I think the attitude of newspapers belies a confused attitude amongst the more hypocritical elements of the public: they want to know the word in question so they can disapprove of it, but would complain to the newspaper if it were printed verbatim. This makes no sense to me, either.
|Date:||July 5th, 2006 04:49 pm (UTC)|| |
I was amused recently to see The Observer run a piece containing the text
When told she would replace Jack Straw as the foreign secretary - one of the most senior ranking posts in government - Ms Beckett's response was "unprintable in your newspaper", she confided.
Underneath the headline:'Fuck, I'm stunned,' new foreign secretary told Blairhttp://www.guardian.co.uk/uk_news/story/0,,1807798,00.html
|Date:||July 6th, 2006 09:48 am (UTC)|| |
I note that I'm pretty sure I've seen the Graun explaining bits of its editorial policy: one of which is that when they quote someone swearing then they don't edit it out, either partially or fully. I definitely respect that position, and anyone reading who is shocked by swearing should be shocked at the person who said it, not the paper for reproducing it.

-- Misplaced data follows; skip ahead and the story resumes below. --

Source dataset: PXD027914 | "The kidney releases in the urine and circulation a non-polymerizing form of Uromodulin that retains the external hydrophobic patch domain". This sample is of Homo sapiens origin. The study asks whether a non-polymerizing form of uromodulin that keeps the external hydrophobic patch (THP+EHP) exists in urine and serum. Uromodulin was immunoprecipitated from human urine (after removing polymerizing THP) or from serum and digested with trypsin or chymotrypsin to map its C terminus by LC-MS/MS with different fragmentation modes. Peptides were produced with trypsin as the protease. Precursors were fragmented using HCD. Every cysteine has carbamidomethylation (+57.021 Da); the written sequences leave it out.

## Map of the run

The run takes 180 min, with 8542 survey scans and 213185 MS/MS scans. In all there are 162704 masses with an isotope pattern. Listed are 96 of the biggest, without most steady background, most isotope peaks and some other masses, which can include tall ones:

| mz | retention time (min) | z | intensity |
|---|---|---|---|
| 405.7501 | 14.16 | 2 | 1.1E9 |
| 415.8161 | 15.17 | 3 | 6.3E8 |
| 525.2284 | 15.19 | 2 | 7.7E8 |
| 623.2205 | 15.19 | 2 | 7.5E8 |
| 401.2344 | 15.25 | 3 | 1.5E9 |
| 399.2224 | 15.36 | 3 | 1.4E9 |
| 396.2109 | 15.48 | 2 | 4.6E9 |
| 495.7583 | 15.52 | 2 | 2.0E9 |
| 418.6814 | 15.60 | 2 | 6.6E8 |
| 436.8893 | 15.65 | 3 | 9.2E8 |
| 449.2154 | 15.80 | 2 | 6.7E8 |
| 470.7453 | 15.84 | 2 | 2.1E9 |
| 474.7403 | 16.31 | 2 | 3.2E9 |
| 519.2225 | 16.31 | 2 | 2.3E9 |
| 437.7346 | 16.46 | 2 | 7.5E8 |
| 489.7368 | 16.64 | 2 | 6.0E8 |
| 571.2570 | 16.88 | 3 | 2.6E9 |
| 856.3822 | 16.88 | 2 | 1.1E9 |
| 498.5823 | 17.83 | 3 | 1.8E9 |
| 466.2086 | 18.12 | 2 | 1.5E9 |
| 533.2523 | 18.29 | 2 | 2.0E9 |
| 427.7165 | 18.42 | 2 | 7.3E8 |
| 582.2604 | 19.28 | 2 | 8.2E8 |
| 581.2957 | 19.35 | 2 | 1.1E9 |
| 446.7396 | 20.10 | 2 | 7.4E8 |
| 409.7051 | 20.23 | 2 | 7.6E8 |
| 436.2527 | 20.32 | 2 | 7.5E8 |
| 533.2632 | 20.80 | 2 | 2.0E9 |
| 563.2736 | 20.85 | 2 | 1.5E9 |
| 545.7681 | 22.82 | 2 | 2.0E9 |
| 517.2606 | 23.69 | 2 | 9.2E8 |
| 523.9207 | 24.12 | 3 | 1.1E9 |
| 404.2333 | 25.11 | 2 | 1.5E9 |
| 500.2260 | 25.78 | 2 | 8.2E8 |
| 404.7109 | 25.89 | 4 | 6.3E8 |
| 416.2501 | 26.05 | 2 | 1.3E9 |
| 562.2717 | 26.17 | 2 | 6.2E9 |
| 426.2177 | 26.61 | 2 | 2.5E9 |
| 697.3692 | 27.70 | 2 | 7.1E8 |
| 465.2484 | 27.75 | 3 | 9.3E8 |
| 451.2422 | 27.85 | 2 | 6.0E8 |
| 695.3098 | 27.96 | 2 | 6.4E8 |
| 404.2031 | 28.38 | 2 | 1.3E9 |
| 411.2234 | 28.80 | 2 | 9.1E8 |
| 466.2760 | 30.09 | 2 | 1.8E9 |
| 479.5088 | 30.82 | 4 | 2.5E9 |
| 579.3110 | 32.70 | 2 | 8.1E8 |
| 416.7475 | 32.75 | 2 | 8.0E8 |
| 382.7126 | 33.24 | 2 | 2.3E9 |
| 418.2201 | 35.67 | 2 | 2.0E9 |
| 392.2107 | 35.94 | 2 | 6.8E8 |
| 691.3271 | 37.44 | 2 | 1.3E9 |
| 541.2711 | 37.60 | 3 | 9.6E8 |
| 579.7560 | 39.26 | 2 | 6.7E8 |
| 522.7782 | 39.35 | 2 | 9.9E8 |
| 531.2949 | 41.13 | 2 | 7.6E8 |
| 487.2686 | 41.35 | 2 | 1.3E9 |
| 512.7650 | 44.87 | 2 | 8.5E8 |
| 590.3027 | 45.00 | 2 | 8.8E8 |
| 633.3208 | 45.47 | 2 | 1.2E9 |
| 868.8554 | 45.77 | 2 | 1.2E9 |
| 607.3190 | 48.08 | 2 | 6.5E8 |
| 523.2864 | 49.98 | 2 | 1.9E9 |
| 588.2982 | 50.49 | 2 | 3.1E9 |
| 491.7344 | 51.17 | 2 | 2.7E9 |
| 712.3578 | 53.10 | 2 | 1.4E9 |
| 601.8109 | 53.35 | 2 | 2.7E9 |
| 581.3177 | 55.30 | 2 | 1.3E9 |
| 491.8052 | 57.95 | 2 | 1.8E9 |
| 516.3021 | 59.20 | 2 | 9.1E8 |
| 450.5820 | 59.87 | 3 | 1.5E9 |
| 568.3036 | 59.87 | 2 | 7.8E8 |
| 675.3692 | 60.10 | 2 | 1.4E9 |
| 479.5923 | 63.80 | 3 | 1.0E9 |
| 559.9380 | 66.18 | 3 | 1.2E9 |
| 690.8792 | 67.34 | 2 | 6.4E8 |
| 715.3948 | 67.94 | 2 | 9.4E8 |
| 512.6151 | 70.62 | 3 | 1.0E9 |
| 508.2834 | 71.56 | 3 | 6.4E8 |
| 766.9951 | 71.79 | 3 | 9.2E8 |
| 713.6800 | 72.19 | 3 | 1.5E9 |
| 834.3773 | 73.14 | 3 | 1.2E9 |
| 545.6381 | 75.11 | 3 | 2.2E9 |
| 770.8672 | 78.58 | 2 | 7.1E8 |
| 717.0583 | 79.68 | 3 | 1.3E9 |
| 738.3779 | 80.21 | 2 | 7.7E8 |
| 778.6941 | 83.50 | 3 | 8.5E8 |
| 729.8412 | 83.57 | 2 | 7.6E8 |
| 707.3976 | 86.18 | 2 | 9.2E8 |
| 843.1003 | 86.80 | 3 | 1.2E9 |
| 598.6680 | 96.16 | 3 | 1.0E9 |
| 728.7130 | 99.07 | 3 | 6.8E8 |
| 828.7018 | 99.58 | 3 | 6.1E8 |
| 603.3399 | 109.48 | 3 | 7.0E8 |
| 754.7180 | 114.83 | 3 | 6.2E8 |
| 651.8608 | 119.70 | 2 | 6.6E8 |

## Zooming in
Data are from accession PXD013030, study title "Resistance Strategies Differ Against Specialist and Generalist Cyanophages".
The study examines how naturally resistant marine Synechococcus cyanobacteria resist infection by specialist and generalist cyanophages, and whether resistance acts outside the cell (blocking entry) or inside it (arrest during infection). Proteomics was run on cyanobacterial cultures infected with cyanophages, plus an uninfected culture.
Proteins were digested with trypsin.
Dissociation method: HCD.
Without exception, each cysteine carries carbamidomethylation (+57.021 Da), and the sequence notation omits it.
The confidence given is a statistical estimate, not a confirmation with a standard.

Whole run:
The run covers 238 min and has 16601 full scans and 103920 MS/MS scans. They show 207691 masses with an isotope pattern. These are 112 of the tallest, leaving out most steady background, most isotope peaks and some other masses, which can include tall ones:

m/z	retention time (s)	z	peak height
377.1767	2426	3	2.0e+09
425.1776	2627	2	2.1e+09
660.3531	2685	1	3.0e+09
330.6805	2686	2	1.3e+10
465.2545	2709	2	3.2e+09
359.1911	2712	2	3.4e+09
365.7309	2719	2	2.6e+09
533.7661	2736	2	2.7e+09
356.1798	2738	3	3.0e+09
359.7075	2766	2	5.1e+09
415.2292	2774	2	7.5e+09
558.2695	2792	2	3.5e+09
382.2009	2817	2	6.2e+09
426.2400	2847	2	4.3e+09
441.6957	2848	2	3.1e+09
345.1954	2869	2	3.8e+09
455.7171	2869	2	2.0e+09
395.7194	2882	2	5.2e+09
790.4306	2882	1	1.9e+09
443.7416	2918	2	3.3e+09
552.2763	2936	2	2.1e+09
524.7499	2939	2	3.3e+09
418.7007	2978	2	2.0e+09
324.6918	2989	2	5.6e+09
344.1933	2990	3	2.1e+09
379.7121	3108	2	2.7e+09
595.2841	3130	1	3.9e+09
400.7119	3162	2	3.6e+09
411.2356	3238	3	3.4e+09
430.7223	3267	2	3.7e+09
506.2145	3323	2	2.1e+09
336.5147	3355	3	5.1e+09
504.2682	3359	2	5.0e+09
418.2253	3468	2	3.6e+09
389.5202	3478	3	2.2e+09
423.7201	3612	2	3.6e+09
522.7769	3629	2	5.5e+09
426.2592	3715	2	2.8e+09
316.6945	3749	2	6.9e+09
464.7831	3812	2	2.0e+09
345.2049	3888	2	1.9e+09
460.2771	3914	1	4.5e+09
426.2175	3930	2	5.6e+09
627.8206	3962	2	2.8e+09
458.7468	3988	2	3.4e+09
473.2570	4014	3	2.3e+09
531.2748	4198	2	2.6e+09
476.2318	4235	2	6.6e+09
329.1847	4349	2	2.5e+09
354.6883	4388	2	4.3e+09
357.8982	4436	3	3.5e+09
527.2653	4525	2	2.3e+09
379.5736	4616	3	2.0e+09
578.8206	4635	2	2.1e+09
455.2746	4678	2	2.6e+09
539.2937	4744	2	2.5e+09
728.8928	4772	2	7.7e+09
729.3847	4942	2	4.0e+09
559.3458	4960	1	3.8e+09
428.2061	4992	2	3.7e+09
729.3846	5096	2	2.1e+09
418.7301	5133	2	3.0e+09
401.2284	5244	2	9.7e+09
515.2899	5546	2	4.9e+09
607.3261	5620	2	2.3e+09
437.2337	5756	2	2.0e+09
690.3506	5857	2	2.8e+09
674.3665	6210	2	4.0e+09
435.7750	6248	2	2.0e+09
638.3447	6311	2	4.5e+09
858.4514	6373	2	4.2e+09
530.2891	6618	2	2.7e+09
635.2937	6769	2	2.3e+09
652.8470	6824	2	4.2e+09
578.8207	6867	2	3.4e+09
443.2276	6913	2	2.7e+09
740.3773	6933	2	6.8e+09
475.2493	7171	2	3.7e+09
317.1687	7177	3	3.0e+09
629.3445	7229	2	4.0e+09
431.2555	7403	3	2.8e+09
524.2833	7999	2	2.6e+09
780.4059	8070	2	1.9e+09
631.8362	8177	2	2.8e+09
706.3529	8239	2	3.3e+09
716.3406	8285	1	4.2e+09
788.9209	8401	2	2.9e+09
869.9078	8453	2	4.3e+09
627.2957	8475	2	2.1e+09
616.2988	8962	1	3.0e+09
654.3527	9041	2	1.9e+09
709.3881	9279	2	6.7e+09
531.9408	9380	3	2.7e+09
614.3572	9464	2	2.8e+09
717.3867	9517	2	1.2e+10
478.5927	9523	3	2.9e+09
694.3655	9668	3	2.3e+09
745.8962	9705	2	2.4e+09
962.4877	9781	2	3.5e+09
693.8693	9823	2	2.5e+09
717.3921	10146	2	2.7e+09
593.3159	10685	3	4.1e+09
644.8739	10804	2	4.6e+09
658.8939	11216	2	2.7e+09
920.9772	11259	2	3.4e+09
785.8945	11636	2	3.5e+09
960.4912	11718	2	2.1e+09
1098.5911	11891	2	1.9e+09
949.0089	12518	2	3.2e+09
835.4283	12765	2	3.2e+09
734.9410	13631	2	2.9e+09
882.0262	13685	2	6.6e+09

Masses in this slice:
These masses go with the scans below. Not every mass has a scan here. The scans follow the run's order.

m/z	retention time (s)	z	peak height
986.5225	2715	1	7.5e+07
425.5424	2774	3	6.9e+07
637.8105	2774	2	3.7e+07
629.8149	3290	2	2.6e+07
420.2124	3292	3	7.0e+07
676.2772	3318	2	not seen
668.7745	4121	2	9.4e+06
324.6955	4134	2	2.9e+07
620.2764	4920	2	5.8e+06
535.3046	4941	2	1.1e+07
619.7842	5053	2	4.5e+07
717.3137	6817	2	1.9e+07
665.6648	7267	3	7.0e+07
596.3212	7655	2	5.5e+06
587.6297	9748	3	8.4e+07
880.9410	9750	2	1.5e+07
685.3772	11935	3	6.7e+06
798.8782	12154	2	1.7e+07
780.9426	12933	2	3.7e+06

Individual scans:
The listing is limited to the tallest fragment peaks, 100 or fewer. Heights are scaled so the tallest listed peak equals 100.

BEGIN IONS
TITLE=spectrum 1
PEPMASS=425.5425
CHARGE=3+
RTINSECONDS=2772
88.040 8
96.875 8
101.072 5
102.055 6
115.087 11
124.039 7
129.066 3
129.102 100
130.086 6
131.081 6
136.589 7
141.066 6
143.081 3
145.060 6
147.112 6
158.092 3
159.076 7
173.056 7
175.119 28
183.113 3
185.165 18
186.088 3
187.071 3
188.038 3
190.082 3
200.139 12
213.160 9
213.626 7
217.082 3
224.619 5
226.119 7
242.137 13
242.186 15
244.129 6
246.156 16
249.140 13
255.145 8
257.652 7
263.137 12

|Date:||July 5th, 2006 05:03 pm (UTC)|| |
I do it when pretending a normal word is a swear word for comic effect (c.f. C*rnw*ll).
Me too. I'm a QPR fan, so I tend to refer to Ch***ea. :-)
I'd never thought of it like that, but now I feel mildly enraged (you're very good with the rant-oratory - and there should be a word for that but I can't think of one). I suppose it's one of those social taboos. It's a bit like Victorians and fig leaves - I mean, you can imagine what's behind them, can't you? Even a child could. So they might as well leave the statues exposed really. In fact, they should allow nudity on TV before the watershed. But I think at some point there was a strong notion that if you are publically shielded from something then it can't corrupt you, even if you do know what you're being shielded from. Maybe it's supposed to stop you from being tempted to say the swear word or something. *shrug* Really though, I don't think there's an excuse these days.
Heh. I recently had a meal in an Italian restaurant where there was a classical portrait of Neptune on the wall, stark naked except for a strategically positioned shell. Much amusement was had by all hypothesising about exactly how it stayed on. :-)
I remember a story in the Metro a few years ago, when I still lived in London, which contained the following:
I think a promising young sub-editing career might have been cut short by that one...